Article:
This page contains links to valuable information on natural resource modeling. These may be links to working papers, databases or any other information members think would be of interest to fellow members.
The site includes the society newsletter, journals, meetings, job announcements, etc. There is an Educational Resources Project underway, a developing countries newsletter, and a recreational operations research page with puzzles, problems, and games.
Nova is a new Java-based modeling platform that naturally supports the creation of models in the system dynamics, spatial and agent-based modeling paradigms in a single desktop application. Nova uses a visual language to express model design, and provides automatic conversion for such models to script form for execution. Nova’s architecture promotes hierarchical design, code reuse, and extensibility through the use of plug-ins.
Nova is fundamentally a dynamic modeling system that is extended through hierarchical design to express spatial and agent-based architectures. A Nova model can be built using the visual language, and then by using its capture function be automatically converted into a runnable script for immediate execution, or possible deployment over a network or on a supercomputer. Nova focuses on the creation of a modular unit called a capsule. Each capsule is a complete model that interacts with its environment through an interface consisting of input and output channels. The simplest capsule might contain a stock-and-flow model similar to one built in Stella. However, capsule instances (called chips) may appear in other capsules (as long as there is no circularity), communicating with their hosts through their I/O channels. Each chip introduces into its host the functionality of that chip’s encapsulated model. Capsules may also be exported and reused in other projects.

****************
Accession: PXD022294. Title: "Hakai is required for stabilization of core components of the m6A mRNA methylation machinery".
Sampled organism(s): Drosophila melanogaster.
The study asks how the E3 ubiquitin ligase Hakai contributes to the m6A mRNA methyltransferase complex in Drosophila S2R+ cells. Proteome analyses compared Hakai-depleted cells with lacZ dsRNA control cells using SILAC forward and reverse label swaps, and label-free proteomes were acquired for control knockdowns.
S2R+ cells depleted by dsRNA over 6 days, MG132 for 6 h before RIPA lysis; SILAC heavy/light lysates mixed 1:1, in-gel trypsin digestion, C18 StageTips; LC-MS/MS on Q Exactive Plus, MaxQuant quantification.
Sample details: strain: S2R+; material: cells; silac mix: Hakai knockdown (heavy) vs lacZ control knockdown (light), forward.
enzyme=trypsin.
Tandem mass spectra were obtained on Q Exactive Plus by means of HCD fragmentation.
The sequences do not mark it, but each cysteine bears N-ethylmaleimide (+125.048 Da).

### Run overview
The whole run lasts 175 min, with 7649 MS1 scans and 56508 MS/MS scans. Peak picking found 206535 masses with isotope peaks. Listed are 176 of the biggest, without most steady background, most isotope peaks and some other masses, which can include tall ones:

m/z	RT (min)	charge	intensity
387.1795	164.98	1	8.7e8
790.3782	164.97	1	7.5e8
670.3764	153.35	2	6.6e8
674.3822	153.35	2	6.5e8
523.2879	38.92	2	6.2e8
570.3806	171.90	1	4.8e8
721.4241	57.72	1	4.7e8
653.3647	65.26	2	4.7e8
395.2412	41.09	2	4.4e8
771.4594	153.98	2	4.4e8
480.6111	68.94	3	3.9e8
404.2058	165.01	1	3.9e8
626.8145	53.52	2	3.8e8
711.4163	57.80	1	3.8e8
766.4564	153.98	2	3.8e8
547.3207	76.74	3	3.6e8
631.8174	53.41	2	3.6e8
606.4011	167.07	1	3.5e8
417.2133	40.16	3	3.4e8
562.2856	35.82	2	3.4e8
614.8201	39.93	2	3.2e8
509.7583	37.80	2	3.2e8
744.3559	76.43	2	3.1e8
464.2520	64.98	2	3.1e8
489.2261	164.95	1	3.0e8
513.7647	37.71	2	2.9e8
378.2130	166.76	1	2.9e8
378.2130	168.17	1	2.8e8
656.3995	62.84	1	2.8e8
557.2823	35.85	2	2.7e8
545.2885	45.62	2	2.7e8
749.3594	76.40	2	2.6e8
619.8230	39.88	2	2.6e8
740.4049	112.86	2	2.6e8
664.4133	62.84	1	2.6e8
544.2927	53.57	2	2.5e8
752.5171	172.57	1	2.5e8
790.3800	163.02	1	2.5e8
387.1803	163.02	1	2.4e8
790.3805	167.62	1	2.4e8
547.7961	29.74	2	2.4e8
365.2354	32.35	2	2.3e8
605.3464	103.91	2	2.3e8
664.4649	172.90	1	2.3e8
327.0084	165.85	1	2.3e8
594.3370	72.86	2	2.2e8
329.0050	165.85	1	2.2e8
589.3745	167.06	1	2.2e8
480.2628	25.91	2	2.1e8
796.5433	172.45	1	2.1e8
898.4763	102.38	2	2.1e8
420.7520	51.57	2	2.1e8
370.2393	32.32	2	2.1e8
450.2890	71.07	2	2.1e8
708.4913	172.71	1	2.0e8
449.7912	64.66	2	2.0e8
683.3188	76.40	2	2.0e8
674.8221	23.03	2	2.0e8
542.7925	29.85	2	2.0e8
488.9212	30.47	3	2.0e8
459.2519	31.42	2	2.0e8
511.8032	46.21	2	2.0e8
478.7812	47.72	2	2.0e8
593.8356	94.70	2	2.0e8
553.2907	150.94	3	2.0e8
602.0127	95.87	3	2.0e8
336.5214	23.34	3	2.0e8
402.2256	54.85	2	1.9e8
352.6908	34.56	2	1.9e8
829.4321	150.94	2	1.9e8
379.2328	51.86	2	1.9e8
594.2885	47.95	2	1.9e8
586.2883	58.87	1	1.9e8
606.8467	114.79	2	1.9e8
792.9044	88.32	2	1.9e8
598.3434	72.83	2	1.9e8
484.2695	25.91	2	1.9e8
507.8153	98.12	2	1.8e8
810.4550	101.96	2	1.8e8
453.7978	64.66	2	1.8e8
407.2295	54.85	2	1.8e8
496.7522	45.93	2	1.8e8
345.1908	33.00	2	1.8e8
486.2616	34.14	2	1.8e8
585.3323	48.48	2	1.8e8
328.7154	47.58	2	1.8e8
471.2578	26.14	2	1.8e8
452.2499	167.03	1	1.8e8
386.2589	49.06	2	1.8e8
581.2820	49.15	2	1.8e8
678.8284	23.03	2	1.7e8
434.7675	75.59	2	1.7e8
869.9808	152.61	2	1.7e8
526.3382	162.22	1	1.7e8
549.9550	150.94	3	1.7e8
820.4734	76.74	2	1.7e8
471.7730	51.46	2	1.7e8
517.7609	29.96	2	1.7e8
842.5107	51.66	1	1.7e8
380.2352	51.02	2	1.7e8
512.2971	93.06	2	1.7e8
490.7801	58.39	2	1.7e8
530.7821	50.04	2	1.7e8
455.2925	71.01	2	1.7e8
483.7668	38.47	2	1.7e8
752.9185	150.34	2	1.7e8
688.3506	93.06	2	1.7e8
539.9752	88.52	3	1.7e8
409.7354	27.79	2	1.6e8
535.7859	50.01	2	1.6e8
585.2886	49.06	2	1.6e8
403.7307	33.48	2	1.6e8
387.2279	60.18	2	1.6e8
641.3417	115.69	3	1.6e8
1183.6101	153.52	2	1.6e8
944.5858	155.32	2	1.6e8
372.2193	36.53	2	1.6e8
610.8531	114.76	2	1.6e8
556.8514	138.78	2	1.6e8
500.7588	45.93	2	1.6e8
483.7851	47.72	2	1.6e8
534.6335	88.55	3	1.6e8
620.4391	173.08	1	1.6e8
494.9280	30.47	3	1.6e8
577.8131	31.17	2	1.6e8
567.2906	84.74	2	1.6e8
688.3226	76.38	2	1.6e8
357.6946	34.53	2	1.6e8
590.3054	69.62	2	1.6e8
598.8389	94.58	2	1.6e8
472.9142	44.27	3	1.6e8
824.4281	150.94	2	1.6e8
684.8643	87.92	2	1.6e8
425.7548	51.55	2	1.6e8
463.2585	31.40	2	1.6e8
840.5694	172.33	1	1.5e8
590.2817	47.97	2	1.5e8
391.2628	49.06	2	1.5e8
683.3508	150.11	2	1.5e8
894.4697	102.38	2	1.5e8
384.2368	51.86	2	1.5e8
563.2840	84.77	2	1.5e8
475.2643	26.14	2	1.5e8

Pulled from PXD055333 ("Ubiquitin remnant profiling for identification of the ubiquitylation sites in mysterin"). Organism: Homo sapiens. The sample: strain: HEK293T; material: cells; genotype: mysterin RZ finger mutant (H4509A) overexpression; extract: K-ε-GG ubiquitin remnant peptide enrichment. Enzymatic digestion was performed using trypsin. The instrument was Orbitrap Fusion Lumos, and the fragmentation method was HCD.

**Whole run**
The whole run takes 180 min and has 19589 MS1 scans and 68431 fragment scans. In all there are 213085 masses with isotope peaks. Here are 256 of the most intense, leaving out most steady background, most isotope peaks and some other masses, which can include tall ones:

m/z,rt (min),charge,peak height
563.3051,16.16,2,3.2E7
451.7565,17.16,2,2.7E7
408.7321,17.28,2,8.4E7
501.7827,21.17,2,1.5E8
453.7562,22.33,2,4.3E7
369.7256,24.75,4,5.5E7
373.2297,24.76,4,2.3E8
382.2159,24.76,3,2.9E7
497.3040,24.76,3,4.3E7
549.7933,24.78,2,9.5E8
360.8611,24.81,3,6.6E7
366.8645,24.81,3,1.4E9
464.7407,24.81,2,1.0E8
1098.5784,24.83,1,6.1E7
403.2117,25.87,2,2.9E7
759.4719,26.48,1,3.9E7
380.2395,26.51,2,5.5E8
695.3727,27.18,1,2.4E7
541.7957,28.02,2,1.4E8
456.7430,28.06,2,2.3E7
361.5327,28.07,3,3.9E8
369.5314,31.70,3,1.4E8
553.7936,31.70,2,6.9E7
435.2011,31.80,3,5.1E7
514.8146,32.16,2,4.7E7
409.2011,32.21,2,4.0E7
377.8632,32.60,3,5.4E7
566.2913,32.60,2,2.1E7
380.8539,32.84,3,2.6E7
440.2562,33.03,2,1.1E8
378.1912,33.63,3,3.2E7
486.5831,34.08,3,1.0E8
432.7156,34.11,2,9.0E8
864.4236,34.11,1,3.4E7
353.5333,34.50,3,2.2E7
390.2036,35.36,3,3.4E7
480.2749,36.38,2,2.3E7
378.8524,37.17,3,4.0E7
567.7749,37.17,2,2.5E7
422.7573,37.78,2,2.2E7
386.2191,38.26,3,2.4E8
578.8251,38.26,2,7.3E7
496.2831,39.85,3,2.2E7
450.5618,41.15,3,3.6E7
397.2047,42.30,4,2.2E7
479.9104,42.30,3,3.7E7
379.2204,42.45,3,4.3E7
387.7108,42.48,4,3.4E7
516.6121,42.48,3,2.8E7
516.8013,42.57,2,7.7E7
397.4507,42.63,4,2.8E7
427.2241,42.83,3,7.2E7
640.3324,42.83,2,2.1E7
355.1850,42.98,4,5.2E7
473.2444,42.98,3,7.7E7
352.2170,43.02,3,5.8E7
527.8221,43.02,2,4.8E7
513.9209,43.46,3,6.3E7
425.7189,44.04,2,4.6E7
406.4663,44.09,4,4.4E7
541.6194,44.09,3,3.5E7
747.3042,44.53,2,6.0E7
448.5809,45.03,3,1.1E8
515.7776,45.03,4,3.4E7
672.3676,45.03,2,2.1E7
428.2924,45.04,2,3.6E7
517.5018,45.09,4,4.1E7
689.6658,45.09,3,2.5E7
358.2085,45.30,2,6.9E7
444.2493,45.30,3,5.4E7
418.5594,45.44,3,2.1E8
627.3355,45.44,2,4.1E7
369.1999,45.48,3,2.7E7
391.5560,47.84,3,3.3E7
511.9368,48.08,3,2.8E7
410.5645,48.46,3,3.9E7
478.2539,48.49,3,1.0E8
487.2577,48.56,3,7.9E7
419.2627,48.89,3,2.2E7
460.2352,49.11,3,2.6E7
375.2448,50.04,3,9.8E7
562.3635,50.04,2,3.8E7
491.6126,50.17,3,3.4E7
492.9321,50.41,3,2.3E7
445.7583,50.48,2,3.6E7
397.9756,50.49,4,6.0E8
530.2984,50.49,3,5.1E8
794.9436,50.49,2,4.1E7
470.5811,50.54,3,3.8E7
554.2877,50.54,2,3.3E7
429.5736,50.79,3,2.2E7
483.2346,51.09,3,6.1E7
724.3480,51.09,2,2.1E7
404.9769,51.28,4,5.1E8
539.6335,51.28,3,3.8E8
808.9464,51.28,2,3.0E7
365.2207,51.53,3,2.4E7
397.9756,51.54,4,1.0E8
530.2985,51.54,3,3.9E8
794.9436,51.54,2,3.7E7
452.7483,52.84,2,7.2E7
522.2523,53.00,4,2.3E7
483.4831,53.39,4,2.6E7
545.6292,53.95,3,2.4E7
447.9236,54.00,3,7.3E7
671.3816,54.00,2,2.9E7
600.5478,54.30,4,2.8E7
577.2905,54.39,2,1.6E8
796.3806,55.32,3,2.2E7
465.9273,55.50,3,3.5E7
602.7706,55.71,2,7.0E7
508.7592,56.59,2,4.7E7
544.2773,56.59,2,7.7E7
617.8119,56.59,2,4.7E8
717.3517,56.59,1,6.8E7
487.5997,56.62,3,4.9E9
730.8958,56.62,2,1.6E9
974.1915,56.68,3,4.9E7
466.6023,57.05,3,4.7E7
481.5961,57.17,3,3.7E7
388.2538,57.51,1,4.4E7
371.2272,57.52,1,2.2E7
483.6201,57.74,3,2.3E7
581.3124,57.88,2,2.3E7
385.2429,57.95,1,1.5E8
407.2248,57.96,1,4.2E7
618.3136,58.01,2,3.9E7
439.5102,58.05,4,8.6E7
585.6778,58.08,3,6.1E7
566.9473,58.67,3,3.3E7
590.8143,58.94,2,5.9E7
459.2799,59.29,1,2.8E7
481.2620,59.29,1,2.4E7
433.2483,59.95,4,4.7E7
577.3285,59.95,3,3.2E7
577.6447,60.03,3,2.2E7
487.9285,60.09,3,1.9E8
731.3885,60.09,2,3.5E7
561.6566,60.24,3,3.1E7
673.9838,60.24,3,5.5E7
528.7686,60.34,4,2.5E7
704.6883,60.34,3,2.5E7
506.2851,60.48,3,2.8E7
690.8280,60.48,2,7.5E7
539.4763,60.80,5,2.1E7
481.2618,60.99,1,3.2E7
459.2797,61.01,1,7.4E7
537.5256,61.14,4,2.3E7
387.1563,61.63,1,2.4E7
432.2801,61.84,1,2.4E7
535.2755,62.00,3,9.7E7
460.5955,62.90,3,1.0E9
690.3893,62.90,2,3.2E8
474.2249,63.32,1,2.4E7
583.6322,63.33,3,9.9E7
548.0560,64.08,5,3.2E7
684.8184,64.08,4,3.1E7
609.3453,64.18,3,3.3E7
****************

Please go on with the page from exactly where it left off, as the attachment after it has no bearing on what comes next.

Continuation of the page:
Railsback and Grimm – This is a textbook on scientific applications of agent-based (or “individual-based”; we use the terms synonymously) modeling to study complex systems. It is intended for classes at upper-undergraduate or higher levels, and for self-instruction by students and scientists.
Our book uses Wilensky’s NetLogo software (Wilensky, 1999) as the platform for building and analyzing models. This is not just a book on NetLogo, but a book on scientific modeling that includes learning to use NetLogo software.
The book is now available through your local bookstore, its site at Princeton University Press, and on-line bookstores. You can view the Table of Contents, download Chapter 1 (PDF), and see a list of reviews and endorsements at its site at Princeton University Press.